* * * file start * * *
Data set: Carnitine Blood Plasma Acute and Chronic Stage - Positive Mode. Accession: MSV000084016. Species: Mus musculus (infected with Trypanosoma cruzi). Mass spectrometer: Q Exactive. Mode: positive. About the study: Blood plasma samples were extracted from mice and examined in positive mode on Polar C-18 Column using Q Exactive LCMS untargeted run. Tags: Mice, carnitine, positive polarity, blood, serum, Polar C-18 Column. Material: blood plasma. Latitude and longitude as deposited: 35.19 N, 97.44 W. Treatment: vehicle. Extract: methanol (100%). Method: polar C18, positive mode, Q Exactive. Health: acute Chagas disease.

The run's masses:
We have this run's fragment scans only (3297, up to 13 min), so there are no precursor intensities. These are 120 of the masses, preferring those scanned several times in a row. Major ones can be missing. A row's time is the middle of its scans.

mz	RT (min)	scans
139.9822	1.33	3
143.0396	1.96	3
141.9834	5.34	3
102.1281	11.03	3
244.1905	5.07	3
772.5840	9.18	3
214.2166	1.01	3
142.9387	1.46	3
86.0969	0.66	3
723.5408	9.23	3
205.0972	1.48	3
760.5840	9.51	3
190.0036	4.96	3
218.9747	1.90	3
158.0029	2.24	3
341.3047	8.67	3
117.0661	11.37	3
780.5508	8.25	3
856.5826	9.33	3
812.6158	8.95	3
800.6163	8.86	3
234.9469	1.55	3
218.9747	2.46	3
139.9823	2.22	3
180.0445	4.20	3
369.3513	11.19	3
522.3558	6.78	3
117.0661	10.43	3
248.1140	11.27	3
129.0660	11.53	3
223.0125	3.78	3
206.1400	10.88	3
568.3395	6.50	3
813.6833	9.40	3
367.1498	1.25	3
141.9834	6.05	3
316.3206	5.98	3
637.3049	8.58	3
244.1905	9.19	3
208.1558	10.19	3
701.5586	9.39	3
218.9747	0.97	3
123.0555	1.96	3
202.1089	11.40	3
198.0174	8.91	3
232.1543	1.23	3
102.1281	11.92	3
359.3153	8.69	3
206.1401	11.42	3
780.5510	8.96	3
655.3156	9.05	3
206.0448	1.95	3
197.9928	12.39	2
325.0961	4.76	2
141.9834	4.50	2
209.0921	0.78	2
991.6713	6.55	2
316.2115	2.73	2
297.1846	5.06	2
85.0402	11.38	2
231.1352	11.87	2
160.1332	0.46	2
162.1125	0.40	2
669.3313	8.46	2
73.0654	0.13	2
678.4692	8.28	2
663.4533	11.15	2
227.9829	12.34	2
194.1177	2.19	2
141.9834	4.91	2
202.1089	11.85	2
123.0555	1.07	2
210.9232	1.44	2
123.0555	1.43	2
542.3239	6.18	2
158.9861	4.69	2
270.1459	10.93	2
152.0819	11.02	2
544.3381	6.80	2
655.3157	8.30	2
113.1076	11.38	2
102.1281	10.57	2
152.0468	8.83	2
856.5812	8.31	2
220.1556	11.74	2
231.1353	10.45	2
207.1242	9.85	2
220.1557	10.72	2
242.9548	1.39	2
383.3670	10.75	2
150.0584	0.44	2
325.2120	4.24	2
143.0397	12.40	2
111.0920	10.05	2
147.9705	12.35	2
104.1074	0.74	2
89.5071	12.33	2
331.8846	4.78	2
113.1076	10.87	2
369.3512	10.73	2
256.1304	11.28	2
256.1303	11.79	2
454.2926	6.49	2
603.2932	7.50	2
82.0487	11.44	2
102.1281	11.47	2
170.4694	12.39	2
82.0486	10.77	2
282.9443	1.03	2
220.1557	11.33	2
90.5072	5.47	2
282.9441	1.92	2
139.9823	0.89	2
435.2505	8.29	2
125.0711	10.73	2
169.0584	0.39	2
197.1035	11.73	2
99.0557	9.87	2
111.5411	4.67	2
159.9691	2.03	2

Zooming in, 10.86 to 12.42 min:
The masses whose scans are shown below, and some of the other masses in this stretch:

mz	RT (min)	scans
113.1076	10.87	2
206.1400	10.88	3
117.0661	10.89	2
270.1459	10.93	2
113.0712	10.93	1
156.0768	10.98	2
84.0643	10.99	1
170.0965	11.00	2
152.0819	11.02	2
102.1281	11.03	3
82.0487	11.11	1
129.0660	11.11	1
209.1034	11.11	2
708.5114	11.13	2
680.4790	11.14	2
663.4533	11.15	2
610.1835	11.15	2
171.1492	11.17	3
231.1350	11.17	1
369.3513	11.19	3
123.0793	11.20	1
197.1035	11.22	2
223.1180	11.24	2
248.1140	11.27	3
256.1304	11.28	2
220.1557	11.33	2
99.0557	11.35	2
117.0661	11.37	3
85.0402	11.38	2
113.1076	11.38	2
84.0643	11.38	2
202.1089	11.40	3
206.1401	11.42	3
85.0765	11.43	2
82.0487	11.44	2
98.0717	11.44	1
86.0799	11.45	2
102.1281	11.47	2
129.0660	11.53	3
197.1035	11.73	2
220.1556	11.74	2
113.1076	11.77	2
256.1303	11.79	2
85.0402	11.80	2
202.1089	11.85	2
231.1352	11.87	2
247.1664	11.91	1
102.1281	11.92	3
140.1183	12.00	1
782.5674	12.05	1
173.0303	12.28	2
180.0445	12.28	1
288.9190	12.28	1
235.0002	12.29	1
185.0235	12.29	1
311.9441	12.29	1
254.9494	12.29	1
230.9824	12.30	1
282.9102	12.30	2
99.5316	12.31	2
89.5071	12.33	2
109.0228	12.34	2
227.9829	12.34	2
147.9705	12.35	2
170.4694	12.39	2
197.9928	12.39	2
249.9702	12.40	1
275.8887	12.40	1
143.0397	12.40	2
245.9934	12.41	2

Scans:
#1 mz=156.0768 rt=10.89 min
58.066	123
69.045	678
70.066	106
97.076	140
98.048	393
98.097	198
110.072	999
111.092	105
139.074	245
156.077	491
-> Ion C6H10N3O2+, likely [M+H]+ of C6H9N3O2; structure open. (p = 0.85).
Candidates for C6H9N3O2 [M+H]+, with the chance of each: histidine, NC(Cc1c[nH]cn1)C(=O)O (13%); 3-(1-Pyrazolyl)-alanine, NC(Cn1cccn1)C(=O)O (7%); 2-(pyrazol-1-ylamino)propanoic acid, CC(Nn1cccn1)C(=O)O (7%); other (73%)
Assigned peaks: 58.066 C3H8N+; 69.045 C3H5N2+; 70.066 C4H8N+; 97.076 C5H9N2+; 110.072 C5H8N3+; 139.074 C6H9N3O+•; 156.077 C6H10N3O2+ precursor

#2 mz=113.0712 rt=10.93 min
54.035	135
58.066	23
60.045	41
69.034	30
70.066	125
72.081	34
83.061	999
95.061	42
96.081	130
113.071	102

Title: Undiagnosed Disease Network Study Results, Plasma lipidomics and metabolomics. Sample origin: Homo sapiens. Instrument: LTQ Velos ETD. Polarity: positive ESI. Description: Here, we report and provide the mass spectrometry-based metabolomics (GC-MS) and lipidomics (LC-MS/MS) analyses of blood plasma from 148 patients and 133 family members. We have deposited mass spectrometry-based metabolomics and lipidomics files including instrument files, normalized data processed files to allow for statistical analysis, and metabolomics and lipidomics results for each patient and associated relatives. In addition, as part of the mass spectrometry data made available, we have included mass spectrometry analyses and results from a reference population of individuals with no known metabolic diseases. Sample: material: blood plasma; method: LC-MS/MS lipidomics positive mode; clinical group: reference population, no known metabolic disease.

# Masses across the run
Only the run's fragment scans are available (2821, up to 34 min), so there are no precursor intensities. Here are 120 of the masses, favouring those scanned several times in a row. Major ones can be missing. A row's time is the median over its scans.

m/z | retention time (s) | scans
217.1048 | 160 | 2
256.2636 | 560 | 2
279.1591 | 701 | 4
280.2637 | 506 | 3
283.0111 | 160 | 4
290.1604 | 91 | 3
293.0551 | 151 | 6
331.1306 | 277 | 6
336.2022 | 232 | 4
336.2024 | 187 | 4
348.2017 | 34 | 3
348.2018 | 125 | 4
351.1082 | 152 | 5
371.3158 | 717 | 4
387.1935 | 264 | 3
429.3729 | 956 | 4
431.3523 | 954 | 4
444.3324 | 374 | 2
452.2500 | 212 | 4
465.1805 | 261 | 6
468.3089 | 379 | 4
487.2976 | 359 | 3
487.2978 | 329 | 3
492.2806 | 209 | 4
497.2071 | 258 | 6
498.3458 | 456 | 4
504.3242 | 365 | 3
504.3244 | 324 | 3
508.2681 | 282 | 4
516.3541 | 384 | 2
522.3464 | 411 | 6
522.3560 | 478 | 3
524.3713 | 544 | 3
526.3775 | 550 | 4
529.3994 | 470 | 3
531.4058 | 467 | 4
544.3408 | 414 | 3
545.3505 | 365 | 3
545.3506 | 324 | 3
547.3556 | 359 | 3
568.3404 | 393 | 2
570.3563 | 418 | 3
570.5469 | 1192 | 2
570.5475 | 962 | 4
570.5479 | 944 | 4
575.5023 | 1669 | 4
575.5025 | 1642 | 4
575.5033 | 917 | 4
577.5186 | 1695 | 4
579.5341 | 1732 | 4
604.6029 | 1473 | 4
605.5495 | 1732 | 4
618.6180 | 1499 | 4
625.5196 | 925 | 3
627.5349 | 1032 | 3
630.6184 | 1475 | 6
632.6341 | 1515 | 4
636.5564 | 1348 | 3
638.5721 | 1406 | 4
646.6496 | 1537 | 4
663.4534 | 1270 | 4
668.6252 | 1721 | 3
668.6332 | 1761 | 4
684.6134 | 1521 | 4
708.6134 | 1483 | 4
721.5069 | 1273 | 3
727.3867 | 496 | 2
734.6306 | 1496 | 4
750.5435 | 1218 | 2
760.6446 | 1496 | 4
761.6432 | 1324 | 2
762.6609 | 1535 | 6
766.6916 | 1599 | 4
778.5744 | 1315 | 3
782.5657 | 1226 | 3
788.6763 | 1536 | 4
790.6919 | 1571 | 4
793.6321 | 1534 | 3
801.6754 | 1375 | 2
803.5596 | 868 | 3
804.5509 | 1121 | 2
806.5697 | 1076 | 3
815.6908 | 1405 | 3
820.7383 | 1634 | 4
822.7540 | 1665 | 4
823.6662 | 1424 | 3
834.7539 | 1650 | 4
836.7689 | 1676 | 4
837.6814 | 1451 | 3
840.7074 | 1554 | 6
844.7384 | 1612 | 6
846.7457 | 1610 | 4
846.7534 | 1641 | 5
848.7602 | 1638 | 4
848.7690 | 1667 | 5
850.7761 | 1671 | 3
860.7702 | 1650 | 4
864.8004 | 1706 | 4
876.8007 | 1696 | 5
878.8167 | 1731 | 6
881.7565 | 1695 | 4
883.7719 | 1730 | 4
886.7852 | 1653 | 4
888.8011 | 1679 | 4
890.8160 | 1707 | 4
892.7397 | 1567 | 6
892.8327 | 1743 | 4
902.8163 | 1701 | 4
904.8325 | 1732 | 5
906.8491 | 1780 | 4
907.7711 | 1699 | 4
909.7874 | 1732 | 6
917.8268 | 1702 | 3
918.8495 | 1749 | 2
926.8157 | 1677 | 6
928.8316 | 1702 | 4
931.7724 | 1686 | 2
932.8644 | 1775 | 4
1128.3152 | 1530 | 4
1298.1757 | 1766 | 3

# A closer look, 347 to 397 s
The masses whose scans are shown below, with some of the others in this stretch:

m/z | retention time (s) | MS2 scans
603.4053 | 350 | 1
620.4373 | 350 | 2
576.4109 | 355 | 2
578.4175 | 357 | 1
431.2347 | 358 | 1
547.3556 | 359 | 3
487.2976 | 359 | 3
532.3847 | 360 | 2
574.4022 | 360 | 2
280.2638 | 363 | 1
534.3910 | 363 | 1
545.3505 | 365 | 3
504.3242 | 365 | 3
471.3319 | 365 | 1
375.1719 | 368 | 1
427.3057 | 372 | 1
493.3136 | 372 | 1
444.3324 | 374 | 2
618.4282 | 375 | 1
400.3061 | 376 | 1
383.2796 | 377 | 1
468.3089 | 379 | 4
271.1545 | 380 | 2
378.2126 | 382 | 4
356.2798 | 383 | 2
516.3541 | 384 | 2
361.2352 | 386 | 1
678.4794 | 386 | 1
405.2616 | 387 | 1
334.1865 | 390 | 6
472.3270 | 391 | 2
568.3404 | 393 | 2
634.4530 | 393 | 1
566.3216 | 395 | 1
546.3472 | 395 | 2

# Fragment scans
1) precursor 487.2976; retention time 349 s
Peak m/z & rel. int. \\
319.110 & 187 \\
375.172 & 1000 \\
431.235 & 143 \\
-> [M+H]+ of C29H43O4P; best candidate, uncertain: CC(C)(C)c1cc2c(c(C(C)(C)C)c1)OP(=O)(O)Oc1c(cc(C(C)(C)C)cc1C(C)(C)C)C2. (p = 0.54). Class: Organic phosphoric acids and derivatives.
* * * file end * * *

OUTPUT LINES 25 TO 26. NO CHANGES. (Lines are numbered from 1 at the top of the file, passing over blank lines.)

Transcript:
800.6163	8.86	3
234.9469	1.55	3